Government Joins Whistleblower Lawsuit by VS&G Client Alleging Computer Sciences Corp. & NYC Defrauded Medicaid
New York, October 28, 2014 — The federal government and New York State have joined a qui tam whistleblower lawsuit filed in 2012 by a former Computer Sciences Corporation (CSC) employee represented by Washington, D.C. law firm Vogel, Slade & Goldstein. The federal government has joined claims that VS&G’s client brought against New York City and CSC under the federal False Claims Act. The federal government alleges that NYC, and CSC, in its role as fiscal agent for NYC, conspired to submit millions of dollars of false claims to Medicaid in connection with a New York State program intended to benefit children with developmental delays or a medical condition likely to lead to development delays. New York State has intervened in the claims of VS&G’s client that were brought against CSC under the state’s false claims law. (New York State’s false claims law does not permit the state to sue municipalities.)
In a statement issued on October 27, 2014, U.S. Attorney Preet Bharara noted that the federal complaint alleges that CSC and the City, “created computer programs that systematically, and fraudulently, altered billing data in order to get paid by Medicaid as quickly as possible and as much as possible. Billing frauds like those alleged undermine the integrity of public healthcare programs like Medicaid.”
The federal complaint further alleges that, instead of seeking out correct private insurance ID numbers for “tens of thousands” of claims, CSC automatically inserted the number 999-999-999 in order to trigger quick denials from private insurance providers so that the claims could be submitted to Medicaid. The suit also alleges that CSC switched billing diagnosis codes on some claims so that Medicaid would automatically pay claims that had previously been denied.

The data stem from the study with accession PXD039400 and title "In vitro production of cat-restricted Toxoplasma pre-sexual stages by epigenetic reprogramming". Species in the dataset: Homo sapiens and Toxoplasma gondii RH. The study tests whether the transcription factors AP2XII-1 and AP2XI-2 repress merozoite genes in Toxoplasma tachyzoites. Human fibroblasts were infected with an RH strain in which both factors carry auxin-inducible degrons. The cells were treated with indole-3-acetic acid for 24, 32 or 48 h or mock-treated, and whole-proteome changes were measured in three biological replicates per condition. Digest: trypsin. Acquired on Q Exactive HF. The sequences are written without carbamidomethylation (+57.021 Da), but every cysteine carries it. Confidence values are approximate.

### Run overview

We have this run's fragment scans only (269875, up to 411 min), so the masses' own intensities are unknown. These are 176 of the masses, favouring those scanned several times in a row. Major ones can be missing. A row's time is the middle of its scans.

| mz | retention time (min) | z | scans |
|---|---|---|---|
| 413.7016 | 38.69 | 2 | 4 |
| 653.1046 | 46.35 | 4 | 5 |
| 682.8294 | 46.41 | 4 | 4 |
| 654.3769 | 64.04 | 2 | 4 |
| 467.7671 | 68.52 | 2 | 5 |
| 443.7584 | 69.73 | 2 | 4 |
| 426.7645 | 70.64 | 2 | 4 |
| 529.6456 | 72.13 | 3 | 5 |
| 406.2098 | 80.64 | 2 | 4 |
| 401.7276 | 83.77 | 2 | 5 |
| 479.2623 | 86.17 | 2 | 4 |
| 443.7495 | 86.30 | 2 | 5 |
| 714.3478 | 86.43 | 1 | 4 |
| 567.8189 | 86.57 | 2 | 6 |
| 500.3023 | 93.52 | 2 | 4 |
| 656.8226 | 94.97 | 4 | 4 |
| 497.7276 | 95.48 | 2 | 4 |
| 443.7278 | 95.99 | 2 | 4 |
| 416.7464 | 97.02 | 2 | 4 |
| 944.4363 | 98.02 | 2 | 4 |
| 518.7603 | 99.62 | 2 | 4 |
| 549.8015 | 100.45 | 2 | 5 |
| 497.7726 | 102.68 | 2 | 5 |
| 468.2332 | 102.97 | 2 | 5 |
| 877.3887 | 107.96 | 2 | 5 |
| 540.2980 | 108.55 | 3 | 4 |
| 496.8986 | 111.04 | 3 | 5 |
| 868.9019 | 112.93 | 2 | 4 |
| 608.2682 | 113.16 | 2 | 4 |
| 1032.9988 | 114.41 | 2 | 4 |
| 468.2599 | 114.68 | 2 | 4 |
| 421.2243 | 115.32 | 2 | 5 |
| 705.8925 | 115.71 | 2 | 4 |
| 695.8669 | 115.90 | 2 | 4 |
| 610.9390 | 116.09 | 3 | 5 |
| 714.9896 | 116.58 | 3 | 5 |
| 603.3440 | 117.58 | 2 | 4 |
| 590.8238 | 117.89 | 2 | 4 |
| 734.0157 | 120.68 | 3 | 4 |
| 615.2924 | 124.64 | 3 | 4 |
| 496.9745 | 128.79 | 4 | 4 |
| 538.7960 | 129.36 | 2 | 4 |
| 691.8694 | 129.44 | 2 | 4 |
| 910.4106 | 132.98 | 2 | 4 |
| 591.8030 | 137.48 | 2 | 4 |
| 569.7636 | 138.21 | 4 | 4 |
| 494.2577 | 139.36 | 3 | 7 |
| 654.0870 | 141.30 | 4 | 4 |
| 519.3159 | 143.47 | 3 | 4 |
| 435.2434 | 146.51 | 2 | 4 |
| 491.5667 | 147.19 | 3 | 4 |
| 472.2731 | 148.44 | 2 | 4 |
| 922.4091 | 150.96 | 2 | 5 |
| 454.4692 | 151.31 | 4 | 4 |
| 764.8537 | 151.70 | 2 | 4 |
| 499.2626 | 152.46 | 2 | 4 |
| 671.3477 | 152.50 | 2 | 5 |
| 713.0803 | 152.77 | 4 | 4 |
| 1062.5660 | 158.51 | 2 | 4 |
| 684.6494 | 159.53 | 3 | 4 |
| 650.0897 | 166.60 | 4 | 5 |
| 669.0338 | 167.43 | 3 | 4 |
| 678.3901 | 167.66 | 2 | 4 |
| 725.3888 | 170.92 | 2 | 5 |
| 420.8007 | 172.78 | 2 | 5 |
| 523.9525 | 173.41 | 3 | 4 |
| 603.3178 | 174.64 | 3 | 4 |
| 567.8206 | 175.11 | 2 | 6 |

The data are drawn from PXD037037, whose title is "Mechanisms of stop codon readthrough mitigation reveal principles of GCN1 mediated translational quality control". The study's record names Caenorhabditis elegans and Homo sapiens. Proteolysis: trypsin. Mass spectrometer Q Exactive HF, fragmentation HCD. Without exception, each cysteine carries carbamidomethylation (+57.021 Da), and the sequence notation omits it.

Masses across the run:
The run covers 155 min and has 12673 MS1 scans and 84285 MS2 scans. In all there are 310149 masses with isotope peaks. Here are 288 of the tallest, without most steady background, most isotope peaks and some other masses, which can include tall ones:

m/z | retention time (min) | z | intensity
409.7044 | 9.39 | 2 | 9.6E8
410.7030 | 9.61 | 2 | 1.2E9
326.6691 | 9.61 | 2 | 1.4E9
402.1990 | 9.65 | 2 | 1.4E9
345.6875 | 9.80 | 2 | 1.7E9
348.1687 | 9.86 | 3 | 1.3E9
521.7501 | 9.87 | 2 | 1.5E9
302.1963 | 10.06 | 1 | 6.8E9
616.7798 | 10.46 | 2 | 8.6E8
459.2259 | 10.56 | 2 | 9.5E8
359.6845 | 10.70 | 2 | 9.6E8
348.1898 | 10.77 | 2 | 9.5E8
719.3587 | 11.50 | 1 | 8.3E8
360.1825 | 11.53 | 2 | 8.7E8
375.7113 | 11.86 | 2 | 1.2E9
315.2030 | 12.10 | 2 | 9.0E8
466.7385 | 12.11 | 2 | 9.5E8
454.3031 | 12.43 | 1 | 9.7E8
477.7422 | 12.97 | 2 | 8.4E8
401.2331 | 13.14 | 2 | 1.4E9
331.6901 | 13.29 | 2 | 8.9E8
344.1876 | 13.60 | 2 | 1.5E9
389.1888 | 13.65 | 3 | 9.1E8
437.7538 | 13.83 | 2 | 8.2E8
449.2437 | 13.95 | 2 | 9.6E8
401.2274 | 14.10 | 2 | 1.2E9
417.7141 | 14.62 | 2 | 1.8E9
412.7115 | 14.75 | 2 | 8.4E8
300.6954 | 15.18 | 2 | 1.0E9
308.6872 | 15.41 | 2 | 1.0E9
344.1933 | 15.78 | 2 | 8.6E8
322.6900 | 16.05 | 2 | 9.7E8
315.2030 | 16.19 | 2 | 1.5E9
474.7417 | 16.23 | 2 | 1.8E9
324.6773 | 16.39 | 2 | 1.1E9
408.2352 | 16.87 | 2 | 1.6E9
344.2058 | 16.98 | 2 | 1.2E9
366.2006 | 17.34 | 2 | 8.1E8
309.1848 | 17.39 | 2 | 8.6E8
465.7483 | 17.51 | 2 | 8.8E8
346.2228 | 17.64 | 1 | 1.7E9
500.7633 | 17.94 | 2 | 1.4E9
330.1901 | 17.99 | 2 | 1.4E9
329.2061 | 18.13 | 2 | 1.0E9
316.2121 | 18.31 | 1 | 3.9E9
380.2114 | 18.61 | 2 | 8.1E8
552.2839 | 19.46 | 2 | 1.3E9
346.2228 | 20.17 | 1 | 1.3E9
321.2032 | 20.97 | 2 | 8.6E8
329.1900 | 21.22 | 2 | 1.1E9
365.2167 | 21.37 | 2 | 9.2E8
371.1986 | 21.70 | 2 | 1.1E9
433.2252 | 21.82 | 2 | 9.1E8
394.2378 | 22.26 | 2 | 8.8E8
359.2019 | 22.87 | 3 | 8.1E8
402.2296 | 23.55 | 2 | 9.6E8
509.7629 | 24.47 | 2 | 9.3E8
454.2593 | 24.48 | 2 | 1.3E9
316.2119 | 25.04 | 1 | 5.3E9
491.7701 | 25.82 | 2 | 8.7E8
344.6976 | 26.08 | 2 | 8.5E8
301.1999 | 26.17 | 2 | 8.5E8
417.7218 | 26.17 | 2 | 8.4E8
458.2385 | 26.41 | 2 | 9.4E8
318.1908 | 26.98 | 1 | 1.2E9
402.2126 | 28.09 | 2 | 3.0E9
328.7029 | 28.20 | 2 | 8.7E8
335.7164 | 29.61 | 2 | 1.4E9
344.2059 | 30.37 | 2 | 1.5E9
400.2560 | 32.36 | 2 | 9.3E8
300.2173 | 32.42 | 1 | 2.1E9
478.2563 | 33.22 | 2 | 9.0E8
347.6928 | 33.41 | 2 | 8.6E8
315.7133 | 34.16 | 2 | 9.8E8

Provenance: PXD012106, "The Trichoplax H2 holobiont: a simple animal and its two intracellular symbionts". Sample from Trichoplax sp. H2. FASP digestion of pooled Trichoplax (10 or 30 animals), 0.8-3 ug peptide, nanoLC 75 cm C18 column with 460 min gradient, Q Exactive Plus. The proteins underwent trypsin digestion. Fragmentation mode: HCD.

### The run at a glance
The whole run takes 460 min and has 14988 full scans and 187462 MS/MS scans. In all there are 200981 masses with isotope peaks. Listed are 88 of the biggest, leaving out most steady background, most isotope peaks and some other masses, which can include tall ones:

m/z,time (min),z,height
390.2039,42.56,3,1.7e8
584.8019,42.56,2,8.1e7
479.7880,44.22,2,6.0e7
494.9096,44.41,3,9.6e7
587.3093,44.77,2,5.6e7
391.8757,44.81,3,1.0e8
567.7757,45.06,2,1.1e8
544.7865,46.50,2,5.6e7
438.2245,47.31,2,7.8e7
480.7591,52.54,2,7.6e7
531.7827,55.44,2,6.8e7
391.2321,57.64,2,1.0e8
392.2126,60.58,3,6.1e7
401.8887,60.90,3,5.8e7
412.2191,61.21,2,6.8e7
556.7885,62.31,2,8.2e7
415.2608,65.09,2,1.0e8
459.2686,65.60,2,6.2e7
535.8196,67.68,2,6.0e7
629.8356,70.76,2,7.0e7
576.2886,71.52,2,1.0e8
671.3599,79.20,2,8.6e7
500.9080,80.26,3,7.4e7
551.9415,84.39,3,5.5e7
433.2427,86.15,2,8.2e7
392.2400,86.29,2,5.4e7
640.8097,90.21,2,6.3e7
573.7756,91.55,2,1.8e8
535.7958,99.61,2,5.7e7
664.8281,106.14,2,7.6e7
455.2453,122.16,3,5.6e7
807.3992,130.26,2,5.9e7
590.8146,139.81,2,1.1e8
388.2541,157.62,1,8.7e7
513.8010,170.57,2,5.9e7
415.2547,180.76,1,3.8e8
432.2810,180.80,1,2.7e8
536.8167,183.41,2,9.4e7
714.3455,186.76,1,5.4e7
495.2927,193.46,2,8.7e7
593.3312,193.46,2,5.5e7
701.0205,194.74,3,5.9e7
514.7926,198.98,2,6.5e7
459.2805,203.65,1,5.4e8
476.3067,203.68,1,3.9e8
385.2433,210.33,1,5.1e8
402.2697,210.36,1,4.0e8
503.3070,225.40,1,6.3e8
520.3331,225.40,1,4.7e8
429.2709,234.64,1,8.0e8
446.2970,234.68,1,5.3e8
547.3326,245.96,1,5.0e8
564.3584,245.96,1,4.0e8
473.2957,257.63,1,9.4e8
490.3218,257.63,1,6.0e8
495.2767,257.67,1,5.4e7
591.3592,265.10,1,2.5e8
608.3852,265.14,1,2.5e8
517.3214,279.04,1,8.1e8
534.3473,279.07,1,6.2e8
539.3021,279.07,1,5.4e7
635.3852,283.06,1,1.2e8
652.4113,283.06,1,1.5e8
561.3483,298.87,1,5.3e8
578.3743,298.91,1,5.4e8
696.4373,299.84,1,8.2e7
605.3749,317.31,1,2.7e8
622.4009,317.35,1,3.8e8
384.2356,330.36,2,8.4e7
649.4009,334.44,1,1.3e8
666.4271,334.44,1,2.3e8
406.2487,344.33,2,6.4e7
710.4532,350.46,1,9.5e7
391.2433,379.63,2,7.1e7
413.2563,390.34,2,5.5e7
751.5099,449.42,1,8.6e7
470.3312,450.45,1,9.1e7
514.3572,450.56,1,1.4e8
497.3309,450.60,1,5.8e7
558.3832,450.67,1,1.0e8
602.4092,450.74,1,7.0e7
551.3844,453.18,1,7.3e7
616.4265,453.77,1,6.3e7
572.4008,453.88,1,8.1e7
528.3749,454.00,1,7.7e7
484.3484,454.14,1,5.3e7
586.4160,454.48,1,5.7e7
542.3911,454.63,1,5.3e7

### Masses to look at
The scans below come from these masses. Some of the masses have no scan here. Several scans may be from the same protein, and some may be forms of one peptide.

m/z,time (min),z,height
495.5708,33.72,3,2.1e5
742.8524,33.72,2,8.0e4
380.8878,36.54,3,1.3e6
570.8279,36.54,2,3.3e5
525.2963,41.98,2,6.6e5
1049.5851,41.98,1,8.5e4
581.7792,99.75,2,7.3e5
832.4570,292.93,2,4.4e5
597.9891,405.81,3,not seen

The State of New York’s complaint alleges that CSC submitted over a million, individual false claims to Medicaid, and that CSC is liable for penalties of between $6,000 and $12,000 for each such false claim. (State of New York’s Complaint in Intervention against Computer Sciences Corporation, Paragraphs 6 and 77.) The State’s complaint further alleges that CSC’s unlawful practice of billing Medicaid before third party insurers had adjudicated the claims led to credit balances owed Medicaid which were not returned until 2013 – i.e., the year after VS&G’s client filed his lawsuit.
In a statement to the New York Times, which covered the lawsuit in a front page story, whistleblower attorney and VS&G partner Shelley R. Slade said that the firm’s client “in filing his suit, took on significant professional and personal risk, and I applaud his courage for standing up to do what he believed was the right thing.”